Document Type

Dissertation

Date of Degree

Summer 2015

Degree Name

PhD (Doctor of Philosophy)

Degree In

Political Science

First Advisor

Kelly M. Kadera

Second Advisor

Brian Lai

Abstract

This study analyzes the relationship between inter rebel group dynamics and rebel biased third party interventions. Concerning the considerable amount of multiparty civil conflicts and internationalized civil conflicts, prior studies largely overlook the cause and effect of inter rebel dynamics in terms of third party interventions. I delve into two related research questions; How do inter rebel dynamics influence a third party’s decision to intervene in a multiparty civil conflict? What kinds of rebel group interactions are facilitated by such third party interventions?

Existing rebel group interaction patterns play a key role in determining conflict process and, influence third party’s decision to intervene. I predict that a cooperative interaction pattern between rebel groups generates an intervention enriched environment for the rebel groups, due to the increased likelihood of successful intervention and the decreased cost of war. The third party’s involvement in ongoing multiple party civil conflict generates a change in bargaining structure between rebels in terms of number of bargainers and distribution of capabilities. I predict a conditional effect of rebel biased interventions on inter rebel dynamics; while forceful intervention boosts cooperation between rebels, weak intervention fuels competition between them.

To test my theoretical conjectures, the interlocking relationship between rebels’ interactions and rebel biased interventions has been empirically estimated on a large-N framework. The estimated results strongly confirm my theoretical predictions that rebel cooperation encourages rebel biased interventions and, that increased cooperation and competition is dependent upon third party’s commitment.

Overall, my findings highlight a distinctive process of multiparty civil conflicts in terms of third party interventions and rebel group dynamics. My first findings regarding rebel biased interventions, expand the existing intervention literature by focusing on rebel group dynamics in multiparty civil conflicts. The empirical evidence showing boosted competition and cooperation caused by intervention, can be linked to studies that discuss the correlation between interventions and conflict terminations. For the policy community, this project suggests that the success of intervention lies in the third party’s measure of intervention.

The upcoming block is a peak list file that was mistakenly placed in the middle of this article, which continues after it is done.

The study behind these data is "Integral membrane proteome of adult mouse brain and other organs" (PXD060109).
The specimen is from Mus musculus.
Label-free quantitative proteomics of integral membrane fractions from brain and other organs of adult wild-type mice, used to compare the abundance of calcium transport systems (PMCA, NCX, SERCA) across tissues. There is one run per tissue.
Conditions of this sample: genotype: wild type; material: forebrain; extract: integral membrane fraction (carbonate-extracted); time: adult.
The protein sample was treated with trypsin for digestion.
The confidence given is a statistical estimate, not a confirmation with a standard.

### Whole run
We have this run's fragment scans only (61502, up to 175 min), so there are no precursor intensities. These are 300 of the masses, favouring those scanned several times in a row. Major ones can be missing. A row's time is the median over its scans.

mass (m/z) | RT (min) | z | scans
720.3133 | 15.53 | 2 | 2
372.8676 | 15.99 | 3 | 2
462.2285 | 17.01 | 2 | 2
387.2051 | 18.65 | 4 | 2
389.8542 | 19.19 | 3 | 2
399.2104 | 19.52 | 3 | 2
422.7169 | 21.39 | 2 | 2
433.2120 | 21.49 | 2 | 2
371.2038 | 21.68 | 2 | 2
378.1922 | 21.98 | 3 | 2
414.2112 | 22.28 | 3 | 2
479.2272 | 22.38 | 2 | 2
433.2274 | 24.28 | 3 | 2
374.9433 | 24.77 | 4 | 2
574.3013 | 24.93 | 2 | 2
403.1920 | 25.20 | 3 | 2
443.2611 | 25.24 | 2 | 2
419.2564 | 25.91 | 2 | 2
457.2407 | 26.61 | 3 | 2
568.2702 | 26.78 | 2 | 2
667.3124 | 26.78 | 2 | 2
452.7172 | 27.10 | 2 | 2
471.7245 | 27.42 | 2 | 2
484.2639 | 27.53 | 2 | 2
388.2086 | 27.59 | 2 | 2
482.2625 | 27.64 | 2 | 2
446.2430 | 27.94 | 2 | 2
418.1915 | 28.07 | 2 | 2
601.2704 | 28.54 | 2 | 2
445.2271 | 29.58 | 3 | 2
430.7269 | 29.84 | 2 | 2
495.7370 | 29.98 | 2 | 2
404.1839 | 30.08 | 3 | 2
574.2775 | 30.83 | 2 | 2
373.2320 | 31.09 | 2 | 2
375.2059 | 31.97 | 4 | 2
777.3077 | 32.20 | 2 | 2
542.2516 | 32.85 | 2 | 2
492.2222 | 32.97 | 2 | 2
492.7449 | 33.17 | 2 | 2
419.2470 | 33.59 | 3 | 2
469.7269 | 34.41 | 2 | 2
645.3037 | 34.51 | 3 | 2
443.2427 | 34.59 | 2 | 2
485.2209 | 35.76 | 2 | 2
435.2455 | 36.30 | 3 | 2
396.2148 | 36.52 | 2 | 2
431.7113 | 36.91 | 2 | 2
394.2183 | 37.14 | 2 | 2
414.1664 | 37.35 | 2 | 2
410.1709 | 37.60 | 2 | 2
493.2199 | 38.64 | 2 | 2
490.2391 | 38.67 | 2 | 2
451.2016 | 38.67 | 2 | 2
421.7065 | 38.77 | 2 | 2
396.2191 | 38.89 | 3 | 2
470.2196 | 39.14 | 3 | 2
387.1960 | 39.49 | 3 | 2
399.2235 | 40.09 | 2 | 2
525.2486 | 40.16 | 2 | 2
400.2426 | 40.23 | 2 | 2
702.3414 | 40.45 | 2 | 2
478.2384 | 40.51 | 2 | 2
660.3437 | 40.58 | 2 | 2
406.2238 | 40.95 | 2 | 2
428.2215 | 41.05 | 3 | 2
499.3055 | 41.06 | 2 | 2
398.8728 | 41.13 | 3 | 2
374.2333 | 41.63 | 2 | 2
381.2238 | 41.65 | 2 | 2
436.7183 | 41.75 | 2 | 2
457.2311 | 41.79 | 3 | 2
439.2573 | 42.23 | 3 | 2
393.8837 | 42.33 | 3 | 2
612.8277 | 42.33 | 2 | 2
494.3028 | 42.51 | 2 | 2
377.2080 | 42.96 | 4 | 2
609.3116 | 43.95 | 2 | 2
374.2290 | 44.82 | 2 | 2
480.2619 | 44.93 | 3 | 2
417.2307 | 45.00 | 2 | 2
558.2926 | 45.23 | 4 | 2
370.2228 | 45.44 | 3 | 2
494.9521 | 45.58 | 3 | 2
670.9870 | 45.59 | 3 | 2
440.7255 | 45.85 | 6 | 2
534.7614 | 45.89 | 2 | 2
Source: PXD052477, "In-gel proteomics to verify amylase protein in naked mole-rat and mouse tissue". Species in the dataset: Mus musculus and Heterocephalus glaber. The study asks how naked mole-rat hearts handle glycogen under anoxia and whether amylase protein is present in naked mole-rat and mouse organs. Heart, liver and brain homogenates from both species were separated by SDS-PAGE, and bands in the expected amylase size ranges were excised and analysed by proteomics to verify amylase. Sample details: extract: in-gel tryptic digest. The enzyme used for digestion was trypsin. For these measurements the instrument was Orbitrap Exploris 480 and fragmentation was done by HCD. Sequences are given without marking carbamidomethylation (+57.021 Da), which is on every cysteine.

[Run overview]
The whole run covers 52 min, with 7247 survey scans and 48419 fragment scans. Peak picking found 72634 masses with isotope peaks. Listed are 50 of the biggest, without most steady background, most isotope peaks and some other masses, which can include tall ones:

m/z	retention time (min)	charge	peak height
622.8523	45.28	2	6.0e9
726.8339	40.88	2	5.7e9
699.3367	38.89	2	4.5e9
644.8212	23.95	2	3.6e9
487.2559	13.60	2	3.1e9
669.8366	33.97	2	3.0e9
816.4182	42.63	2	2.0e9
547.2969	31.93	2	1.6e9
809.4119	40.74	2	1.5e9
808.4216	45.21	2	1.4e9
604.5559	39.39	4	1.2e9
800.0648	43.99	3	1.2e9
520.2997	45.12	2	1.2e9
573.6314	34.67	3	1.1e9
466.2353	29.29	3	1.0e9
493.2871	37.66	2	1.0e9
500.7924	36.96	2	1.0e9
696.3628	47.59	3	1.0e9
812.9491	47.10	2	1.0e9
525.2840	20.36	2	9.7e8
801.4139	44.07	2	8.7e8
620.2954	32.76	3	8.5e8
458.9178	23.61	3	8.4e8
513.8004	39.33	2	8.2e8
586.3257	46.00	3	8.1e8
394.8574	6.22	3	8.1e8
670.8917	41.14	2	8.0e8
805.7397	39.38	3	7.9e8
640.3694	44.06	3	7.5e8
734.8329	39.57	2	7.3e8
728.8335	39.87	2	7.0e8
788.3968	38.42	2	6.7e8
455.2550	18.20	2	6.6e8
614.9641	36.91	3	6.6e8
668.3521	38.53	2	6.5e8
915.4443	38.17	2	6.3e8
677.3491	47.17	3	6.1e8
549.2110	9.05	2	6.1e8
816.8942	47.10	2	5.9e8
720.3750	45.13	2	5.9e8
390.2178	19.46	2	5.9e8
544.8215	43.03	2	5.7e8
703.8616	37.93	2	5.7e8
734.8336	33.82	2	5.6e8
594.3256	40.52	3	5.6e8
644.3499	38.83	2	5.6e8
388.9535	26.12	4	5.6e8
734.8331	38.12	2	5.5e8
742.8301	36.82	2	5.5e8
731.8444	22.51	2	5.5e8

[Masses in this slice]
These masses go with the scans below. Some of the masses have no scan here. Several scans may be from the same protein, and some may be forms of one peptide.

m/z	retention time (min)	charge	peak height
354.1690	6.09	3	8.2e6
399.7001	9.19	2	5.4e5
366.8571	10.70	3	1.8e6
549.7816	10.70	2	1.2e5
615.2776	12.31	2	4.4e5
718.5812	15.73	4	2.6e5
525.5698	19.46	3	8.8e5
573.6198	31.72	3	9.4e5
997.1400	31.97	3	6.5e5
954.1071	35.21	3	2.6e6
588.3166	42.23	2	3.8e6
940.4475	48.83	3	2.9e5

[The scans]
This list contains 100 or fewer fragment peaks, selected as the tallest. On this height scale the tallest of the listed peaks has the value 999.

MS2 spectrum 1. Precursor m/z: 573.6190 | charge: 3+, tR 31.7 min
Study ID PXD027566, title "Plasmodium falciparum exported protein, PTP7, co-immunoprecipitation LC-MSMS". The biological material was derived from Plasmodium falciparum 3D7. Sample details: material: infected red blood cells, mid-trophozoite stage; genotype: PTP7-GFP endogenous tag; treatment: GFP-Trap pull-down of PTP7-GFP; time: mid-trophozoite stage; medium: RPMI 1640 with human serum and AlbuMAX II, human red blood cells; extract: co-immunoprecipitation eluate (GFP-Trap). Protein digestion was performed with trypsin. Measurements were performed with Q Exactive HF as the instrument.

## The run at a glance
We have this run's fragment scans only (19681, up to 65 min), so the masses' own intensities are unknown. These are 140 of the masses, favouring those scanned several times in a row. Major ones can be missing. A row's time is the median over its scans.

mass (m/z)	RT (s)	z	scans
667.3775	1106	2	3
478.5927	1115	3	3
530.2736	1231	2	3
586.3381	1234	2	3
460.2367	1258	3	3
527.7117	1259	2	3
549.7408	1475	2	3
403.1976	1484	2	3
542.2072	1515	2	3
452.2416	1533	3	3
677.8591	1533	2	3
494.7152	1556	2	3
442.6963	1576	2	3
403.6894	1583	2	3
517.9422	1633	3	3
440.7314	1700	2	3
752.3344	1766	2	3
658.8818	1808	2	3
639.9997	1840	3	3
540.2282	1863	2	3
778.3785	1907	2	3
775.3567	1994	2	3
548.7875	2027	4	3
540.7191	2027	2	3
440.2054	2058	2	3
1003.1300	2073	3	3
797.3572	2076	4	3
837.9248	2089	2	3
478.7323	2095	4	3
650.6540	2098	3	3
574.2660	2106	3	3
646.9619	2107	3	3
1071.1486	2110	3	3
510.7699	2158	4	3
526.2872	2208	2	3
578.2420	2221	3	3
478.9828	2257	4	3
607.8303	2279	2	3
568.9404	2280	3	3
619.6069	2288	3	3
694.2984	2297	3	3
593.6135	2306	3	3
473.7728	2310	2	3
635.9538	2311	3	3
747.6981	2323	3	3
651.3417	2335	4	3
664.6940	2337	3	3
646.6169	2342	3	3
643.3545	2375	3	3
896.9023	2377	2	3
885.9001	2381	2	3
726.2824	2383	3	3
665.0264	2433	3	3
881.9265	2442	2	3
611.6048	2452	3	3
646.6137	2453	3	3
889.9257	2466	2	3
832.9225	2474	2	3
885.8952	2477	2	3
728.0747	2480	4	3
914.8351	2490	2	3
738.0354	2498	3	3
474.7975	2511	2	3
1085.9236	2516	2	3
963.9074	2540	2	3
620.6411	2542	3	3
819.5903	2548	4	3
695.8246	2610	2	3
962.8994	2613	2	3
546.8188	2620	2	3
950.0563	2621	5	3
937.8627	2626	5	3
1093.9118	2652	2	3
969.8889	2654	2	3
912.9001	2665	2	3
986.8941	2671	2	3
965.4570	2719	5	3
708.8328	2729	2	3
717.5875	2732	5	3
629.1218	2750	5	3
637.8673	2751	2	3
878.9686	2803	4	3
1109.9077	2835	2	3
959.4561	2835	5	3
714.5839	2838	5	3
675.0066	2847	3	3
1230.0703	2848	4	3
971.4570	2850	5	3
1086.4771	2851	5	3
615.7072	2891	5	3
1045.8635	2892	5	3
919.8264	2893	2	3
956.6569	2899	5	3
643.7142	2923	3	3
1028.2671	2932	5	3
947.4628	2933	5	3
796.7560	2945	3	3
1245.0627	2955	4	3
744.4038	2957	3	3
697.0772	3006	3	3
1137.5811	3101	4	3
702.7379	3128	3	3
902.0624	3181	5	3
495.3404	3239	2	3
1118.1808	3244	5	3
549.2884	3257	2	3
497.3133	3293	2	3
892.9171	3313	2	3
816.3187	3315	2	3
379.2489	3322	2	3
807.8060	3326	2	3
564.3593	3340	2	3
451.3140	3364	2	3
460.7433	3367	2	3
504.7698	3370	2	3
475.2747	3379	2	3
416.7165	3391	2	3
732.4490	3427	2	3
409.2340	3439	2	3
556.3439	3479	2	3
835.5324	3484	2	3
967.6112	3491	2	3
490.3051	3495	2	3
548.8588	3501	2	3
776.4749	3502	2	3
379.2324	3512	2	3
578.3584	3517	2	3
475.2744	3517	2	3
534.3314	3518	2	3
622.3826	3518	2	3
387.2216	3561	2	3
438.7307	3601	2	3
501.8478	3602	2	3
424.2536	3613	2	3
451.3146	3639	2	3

Public Abstract

This study analyzes the relationship between inter rebel group dynamics and rebel biased third party interventions. Concerning the considerable amount of multiparty civil conflicts and internationalized civil conflicts, prior studies largely overlook the cause and effect of inter rebel dynamics in terms of third party interventions. I delve into two related research questions; How do inter rebel dynamics influence a third party’s decision to intervene in a multiparty civil conflict? What kinds of rebel group interactions are facilitated by such third party interventions?

Existing rebel group interaction patterns play a key role in determining conflict process and, influence third party’s decision to intervene. I predict that a cooperative interaction pattern between rebel groups generates an intervention enriched environment for the rebel groups, due to the increased likelihood of successful intervention and the decreased cost of war. The third party’s involvement in ongoing multiple party civil conflict generates a change in bargaining structure between rebels in terms of number of bargainers and distribution of capabilities. I predict a conditional effect of rebel biased interventions on inter rebel dynamics; while forceful intervention boosts cooperation between rebels, weak intervention fuels competition between them.

The estimated test results on a large-N framework confirm my theoretical conjectures. Overall, my findings highlight a distinctive process of multiparty civil conflicts in terms of the third party interventions and rebel group dynamics. For the policy community, this project suggests that that the success of intervention lies in the third party’s measure of intervention.

Keywords

publicabstract, Civil War, Rebel Group Dynamics, Third Party Intervention

Pages

viii, 130 pages

Bibliography

Includes bibliographical references (pages 122-130).

Copyright

Copyright 2015 Kieun Sung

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